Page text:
Teaching as team sport

A gues post by Robert Barkley

Yes, you read that title right. Traditional schools are structured and managed as if teachers were individual performers. Evidence and common sense say that's far from being the case.

Given the recent furor over the Chicago teacher strike and the accompanying union bashing that dominates the mainstream media, we'd do well to give thought to what can be learned from successful schools around the globe.

We talk much about American exceptionalism. A key element of that exceptionalism is our deep-seated belief in the merits of competition. So thoroughly have we adopted the notion that market forces inevitably lead to superior performance, we have great difficulty accepting the fact that schools that emphasize collegial relationships, encourage shared faculty planning, and make use of cooperative approaches to designing and implementing teaching and learning strategies, routinely outpace those that stress competition.

Most teachers know this intuitively, although too few articulate it well. Professional organizations, unions, school administrators, and schools of education are also familiar with the research and conclusions based on experience, but are no more successful than individual teachers at getting the message across. The narrow preoccupation with raising test scores at the expense of all else seems to have so rattled educators they can’t get their sensible messages out.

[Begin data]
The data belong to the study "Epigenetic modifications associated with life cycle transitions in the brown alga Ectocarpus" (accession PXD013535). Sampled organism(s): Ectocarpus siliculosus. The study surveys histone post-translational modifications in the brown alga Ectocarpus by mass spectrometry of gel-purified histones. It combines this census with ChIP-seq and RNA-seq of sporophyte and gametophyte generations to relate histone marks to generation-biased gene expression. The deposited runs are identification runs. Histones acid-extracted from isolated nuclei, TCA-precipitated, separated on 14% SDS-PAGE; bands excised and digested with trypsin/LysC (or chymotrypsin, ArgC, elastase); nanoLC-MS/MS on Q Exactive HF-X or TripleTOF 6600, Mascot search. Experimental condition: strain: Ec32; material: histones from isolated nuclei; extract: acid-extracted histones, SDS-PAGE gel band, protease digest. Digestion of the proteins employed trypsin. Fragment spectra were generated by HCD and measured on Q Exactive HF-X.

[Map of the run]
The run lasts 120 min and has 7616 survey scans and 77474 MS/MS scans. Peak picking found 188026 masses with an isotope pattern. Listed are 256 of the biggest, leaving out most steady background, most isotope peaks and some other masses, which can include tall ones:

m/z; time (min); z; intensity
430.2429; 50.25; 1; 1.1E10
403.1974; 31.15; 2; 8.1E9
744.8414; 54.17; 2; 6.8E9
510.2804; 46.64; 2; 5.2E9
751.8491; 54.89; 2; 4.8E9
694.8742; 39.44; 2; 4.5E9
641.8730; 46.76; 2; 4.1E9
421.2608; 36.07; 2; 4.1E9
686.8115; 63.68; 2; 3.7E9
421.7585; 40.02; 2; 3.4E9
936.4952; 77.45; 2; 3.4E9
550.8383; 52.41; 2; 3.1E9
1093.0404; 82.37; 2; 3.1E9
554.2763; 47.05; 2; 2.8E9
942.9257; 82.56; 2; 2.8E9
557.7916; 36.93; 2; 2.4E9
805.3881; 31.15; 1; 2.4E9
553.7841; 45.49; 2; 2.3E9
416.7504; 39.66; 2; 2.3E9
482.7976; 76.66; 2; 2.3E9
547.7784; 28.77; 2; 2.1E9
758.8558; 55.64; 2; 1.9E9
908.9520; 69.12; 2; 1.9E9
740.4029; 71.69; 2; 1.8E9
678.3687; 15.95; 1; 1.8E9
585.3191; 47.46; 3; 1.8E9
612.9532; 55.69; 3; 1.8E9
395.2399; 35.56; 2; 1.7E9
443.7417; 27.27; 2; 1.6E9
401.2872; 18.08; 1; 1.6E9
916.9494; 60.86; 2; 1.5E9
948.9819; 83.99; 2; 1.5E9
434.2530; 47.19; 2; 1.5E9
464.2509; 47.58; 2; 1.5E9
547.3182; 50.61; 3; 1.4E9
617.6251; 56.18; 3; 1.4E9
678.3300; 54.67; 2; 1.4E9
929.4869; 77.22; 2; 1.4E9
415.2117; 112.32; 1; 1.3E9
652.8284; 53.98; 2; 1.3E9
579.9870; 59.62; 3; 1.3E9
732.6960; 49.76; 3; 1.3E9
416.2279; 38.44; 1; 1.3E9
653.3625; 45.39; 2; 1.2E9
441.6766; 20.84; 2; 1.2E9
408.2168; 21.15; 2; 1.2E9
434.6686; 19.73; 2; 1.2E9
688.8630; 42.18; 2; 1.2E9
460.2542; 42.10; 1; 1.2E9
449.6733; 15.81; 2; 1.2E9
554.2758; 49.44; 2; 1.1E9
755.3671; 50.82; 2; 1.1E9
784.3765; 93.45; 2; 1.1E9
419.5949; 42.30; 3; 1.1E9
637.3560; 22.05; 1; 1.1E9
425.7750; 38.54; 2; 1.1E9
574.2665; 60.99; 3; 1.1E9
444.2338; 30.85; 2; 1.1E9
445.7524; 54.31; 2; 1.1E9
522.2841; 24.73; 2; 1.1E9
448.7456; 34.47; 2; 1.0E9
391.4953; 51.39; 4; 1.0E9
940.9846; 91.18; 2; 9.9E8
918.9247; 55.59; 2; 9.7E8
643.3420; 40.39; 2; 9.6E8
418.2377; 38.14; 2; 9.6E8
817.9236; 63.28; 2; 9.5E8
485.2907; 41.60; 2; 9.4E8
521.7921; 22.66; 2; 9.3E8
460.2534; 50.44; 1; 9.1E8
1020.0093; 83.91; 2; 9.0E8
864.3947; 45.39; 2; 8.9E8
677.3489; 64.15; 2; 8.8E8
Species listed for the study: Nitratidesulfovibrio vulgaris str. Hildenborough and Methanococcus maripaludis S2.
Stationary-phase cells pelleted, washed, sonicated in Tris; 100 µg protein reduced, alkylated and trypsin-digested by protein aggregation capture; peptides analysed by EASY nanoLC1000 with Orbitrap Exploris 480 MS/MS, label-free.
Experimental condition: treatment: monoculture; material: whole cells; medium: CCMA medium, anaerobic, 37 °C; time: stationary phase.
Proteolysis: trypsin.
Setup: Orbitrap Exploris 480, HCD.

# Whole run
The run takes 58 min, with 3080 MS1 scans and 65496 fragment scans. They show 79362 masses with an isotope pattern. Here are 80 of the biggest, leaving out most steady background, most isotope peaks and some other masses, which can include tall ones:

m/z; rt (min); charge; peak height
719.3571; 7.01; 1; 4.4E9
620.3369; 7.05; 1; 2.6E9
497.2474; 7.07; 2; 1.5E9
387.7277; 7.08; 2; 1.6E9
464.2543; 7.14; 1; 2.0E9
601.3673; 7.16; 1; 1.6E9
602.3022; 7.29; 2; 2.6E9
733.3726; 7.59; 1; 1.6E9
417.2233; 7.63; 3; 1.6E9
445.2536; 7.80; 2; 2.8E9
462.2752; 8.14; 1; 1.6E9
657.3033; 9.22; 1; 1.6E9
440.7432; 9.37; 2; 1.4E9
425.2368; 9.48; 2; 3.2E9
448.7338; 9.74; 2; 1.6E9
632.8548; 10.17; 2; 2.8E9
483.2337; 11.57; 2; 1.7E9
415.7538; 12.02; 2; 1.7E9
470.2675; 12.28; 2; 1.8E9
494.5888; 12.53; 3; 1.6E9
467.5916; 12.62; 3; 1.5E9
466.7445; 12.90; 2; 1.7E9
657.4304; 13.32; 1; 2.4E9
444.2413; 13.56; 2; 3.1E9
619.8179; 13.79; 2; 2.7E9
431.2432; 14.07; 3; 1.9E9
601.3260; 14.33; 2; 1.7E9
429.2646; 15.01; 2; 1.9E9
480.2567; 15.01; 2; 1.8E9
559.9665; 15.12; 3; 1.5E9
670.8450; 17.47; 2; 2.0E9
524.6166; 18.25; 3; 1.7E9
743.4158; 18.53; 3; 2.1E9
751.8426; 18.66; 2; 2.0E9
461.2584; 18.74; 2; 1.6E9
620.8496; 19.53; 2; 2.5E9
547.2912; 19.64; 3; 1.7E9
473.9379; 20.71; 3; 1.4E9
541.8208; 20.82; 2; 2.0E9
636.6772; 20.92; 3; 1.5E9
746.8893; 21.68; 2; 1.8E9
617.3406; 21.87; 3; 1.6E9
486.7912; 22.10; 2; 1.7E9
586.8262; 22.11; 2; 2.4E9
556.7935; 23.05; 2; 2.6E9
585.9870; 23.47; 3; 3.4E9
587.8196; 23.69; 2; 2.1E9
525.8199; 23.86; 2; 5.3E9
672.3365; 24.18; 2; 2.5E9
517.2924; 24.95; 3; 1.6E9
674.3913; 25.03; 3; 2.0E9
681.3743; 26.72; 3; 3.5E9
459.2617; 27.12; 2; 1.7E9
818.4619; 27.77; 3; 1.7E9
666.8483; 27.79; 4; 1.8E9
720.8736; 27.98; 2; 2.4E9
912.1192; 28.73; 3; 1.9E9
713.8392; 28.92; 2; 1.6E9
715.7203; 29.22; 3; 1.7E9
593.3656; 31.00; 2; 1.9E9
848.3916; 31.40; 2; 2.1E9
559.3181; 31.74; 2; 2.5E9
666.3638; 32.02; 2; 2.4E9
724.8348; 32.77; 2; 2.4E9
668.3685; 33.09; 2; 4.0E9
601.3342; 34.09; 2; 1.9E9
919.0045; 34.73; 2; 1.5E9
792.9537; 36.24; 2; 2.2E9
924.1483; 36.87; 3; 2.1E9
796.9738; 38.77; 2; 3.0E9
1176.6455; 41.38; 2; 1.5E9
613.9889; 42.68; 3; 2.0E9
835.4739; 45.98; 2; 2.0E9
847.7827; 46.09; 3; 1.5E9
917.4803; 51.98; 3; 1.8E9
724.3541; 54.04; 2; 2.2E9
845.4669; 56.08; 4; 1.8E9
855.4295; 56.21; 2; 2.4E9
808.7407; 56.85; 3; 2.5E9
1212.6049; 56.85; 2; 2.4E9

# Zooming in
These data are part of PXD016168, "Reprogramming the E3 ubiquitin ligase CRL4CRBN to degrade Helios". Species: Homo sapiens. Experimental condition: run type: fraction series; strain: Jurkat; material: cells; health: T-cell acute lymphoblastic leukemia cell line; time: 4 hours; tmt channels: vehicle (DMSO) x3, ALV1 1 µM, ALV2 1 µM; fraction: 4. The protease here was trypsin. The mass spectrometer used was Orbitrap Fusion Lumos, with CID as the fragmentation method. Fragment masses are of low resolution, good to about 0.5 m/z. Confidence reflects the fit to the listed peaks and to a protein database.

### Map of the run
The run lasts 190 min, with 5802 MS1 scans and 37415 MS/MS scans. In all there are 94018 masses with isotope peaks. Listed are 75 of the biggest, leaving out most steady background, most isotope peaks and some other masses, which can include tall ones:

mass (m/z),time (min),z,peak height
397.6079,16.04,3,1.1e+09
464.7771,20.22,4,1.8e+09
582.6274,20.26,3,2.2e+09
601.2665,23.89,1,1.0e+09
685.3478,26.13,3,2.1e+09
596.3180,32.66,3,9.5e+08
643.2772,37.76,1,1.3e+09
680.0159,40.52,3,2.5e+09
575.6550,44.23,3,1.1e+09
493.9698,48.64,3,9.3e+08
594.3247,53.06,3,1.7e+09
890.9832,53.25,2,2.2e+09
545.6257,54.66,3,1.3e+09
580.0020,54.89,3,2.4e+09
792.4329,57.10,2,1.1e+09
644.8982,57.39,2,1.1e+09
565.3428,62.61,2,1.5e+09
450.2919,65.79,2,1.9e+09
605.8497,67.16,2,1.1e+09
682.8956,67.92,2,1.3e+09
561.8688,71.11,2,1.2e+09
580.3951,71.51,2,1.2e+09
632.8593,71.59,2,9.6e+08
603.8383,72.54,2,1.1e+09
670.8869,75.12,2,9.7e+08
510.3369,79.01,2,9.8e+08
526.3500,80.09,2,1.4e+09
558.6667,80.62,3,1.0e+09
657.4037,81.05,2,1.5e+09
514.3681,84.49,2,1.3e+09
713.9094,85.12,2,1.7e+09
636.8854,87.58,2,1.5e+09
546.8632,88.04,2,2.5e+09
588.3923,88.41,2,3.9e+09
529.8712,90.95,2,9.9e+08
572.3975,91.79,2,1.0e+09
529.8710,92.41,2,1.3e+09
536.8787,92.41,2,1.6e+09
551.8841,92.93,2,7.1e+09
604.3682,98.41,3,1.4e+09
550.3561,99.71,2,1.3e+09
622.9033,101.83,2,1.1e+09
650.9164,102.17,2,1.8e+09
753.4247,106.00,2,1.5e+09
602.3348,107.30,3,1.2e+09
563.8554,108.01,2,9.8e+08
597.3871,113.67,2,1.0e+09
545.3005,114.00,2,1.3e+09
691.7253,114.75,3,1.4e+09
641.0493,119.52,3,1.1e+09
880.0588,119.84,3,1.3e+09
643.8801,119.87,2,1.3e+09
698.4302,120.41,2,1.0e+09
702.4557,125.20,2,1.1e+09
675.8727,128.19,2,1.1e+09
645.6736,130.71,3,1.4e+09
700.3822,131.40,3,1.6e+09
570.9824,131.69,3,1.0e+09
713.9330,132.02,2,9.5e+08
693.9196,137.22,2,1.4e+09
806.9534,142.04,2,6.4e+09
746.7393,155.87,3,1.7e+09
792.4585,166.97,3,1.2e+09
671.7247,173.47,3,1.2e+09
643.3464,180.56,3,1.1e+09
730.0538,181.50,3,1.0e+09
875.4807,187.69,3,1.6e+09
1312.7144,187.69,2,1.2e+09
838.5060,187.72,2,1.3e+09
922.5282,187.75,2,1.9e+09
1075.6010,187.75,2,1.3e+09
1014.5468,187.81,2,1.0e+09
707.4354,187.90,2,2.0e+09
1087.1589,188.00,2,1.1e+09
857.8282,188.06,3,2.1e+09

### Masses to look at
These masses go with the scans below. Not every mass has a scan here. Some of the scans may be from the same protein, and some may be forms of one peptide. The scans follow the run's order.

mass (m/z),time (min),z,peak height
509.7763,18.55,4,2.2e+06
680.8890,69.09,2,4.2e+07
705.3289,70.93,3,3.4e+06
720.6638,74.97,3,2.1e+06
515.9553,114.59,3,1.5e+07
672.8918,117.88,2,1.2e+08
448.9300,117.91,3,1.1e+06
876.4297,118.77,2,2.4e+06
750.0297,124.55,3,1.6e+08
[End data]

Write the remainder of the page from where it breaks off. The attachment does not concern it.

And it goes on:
The need to work together is a major reason why private sector pressure to rate and pay teachers on the basis of test scores and other individual performance measures is a huge mistake. Predictably—given political reliance on corporate funding for campaigns—neither Republicans nor Democrats are willing to listen to educators. Vouchers, choice, charters, merit pay, school closings and “turnarounds,” and other silver bullets being fired by politicians and rich entrepreneurs block dialogue that could be productive if they came to the issues open to the possibility that the hundreds of thousands who actually do the work might just possibly know something about how to do it best.

Corporate fascination with competitiveness notwithstanding, in teaching and learning, competitiveness is almost always counterproductive. It blocks a host of useful strategies for evaluating performance, gets in the way of freely sharing good ideas, and wastes the benefits of knowing one is part of a team, the work of which will inevitably be smarter than that of individual members.